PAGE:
The poolish I make most often for my baguettes, etc. (based on Hamelman's formula) only uses half the amount of yeast than your recipe with equal amount (weight) of cold water and it usually reaches its peak in 12-14 hrs. (I live in England, so it's not very warm....even in summer)

MangoChutney's picture
MangoChutney

UK cups are no better than US cups for measuring flour.  The problem is with trying to measure solid materials of variable density by a method meant for measuring fluids.  In the days when everyone used refined white flour and sifted it before measuring, using cups was not such a bad practice because someone, somewhere, was properly calibrated to weight and the recipes were more or less accurate.  Thankfully we have branched out from that paucity of flavor and nutrition, but the old recipes are still there and the practice is promulgated into new recipes.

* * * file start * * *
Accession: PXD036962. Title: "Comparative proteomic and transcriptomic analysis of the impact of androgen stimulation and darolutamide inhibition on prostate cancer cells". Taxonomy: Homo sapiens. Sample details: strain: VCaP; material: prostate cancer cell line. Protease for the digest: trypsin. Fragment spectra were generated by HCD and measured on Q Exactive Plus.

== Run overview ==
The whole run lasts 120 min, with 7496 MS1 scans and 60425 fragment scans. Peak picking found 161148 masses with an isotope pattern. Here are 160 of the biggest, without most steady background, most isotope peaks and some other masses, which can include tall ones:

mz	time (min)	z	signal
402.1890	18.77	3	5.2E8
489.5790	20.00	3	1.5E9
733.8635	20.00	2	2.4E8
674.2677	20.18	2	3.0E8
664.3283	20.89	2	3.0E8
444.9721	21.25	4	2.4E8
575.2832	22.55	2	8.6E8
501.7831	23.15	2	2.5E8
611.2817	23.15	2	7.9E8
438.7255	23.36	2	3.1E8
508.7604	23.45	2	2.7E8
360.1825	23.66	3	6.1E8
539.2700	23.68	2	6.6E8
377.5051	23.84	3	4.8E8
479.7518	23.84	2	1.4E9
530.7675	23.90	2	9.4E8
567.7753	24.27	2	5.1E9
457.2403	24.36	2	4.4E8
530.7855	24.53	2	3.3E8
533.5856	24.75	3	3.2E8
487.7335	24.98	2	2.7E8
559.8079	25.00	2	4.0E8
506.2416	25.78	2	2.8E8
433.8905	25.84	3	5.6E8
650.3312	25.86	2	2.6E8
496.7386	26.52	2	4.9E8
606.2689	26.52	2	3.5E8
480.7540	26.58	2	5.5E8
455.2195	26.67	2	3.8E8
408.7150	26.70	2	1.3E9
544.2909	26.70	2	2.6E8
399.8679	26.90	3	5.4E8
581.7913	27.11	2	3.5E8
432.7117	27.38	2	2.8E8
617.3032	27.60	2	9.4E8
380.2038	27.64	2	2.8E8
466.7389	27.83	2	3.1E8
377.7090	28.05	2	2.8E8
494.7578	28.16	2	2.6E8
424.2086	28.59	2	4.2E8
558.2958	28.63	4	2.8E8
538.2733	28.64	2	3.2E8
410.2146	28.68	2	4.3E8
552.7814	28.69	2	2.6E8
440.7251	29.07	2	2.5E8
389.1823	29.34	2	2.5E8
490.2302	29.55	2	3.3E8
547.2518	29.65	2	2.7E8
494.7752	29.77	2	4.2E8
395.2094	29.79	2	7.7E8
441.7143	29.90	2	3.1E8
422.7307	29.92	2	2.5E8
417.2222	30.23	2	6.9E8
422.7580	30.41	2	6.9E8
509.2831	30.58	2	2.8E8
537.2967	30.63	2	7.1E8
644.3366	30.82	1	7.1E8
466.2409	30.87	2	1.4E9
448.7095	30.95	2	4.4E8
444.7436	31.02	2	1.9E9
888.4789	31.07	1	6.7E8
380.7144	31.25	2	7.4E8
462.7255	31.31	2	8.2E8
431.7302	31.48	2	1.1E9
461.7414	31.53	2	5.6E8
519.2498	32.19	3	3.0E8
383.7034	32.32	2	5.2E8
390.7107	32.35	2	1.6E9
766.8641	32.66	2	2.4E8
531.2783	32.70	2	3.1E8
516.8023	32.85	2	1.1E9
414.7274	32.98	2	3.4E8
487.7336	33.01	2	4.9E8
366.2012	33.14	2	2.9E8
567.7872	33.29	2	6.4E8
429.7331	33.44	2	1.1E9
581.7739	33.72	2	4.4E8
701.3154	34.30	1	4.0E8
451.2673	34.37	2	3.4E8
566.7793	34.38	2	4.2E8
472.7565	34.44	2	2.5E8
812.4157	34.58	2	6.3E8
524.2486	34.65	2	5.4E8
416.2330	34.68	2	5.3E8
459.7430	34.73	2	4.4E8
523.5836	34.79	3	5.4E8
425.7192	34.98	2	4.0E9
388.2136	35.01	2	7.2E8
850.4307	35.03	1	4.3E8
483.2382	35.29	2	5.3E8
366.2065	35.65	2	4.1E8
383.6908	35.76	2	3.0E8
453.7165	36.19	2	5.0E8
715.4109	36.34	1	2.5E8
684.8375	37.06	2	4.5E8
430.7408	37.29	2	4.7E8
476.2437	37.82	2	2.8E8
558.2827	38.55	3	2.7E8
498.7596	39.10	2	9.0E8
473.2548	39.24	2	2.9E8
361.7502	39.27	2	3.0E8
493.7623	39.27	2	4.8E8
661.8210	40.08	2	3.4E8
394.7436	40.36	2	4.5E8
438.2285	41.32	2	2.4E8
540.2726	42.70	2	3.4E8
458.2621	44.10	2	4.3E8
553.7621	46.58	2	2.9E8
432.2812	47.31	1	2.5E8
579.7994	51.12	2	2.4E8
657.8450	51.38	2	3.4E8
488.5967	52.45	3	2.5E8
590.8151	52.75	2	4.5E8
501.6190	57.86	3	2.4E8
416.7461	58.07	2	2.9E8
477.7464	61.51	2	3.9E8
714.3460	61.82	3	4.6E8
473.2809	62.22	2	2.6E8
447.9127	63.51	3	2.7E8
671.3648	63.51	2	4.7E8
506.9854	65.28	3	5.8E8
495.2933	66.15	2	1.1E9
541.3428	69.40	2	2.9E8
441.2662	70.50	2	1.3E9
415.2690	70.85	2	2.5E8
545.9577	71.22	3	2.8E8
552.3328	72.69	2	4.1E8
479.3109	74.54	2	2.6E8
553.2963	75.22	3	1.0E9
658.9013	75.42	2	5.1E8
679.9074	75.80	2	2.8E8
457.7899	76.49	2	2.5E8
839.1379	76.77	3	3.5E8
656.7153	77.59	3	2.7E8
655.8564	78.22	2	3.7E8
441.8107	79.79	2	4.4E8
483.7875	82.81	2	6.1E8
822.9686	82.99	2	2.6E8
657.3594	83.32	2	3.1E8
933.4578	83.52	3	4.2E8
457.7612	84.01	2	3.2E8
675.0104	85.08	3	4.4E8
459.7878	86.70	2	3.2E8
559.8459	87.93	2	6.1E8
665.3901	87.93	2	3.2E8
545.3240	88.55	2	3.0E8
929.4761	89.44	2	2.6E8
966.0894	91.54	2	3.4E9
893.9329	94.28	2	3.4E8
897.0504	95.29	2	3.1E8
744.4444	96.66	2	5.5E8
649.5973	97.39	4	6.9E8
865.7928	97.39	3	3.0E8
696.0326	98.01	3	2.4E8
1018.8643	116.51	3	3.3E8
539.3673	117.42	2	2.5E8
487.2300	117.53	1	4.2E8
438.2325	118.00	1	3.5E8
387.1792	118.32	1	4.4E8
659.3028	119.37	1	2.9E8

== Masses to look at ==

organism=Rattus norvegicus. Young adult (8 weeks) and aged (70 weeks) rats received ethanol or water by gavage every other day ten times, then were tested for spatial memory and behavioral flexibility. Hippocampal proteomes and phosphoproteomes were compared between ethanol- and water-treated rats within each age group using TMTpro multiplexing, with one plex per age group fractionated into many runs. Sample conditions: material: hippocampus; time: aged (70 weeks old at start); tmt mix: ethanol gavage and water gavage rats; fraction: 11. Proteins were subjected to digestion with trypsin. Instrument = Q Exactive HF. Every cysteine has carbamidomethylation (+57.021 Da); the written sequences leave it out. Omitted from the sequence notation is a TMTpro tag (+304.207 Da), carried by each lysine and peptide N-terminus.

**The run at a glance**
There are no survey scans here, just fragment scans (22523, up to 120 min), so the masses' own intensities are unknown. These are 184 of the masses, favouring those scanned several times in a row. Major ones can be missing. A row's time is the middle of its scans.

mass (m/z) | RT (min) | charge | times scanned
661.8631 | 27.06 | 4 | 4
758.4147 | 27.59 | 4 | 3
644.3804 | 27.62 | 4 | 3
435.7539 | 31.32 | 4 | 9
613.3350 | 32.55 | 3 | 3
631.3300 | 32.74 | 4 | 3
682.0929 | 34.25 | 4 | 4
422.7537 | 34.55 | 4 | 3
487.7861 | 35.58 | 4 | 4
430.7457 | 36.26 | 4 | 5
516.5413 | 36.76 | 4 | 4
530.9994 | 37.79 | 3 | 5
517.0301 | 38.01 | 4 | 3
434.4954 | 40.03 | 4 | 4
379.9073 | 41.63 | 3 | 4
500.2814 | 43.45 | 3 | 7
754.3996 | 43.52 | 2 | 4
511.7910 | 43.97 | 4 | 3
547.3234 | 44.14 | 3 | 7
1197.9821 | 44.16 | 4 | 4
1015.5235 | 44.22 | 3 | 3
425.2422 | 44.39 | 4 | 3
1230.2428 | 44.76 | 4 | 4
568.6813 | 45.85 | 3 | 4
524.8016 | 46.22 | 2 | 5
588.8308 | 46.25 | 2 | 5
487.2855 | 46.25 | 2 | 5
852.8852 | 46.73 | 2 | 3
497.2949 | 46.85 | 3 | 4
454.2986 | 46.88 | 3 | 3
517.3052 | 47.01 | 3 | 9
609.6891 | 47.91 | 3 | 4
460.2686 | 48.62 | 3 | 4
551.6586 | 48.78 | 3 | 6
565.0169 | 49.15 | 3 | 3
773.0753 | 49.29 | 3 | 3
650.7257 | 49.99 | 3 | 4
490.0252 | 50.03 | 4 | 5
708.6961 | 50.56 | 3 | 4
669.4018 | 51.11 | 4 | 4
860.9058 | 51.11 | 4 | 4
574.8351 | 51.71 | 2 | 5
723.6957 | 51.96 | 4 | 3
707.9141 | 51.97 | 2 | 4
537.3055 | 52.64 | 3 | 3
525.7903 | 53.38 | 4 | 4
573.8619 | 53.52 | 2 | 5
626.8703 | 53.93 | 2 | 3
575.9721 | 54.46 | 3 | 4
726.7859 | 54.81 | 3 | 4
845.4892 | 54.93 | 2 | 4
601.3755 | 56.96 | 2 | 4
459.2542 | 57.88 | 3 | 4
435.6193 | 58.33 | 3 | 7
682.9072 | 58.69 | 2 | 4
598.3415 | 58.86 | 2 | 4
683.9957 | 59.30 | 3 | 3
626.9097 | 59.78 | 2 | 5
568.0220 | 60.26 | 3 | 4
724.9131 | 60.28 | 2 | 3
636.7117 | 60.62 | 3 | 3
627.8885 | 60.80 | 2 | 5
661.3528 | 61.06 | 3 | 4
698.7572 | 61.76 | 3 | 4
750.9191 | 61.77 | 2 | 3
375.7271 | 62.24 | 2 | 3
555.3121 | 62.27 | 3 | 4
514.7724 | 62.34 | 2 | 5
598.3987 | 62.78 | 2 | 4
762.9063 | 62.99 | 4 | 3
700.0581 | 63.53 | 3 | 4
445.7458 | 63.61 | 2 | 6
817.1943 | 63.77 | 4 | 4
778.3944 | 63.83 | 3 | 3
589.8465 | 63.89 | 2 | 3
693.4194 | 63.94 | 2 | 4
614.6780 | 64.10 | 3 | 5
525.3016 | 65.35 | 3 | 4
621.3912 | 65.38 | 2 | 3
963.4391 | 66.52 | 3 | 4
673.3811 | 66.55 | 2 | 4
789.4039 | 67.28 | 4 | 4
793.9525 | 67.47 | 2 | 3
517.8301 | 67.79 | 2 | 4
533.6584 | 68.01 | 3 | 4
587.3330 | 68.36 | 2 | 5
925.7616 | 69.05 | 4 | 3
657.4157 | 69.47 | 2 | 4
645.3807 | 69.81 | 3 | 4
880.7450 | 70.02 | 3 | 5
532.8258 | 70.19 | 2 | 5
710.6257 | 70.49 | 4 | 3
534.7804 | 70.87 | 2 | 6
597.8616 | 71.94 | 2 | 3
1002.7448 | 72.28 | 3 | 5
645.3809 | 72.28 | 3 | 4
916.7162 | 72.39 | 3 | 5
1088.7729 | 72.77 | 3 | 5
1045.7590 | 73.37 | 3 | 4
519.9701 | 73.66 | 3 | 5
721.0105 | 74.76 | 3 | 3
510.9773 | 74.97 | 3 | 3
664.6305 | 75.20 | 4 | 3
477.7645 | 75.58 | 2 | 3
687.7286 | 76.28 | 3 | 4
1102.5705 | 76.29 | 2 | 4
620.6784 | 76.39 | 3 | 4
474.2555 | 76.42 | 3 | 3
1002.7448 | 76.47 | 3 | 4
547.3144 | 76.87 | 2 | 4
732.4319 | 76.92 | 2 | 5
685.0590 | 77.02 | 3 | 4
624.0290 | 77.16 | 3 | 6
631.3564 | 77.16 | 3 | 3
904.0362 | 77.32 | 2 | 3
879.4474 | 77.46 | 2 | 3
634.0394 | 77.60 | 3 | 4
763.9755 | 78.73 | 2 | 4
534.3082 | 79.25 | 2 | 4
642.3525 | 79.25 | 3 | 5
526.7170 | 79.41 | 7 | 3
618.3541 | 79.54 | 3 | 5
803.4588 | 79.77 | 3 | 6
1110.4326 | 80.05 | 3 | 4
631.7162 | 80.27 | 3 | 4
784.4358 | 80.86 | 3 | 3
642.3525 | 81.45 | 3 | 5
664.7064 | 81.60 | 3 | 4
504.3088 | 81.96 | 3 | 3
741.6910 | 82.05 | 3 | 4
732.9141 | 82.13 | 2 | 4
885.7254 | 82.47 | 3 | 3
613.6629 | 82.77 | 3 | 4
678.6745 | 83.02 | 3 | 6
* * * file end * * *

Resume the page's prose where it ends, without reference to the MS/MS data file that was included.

lumos's picture
lumos

er....just in case you're misunderstanding what I wrote (US  cup measurment system), I wasn't suggesting UK cups are better than US cups, because we don't use cups to measure flour and everything like you do in US, especially in baking. We use weight. ;)

MangoChutney's picture
MangoChutney

Then the point is that cups are not suitable for measuring flour, correct?  Not that "US cups" are unsuitable.  Besides which, not everyone in the US uses cups to measure "flour and everything".  ;) 

rpt's picture
rpt

In defence of my compatriot, I don't think this was meant as an attack on the US. I think the phrase "I don't like US cup system" means "I don't like the system of measuring flour with cups commonly used in US recipes". As you've pointed out, it isn't very accurate or consistent.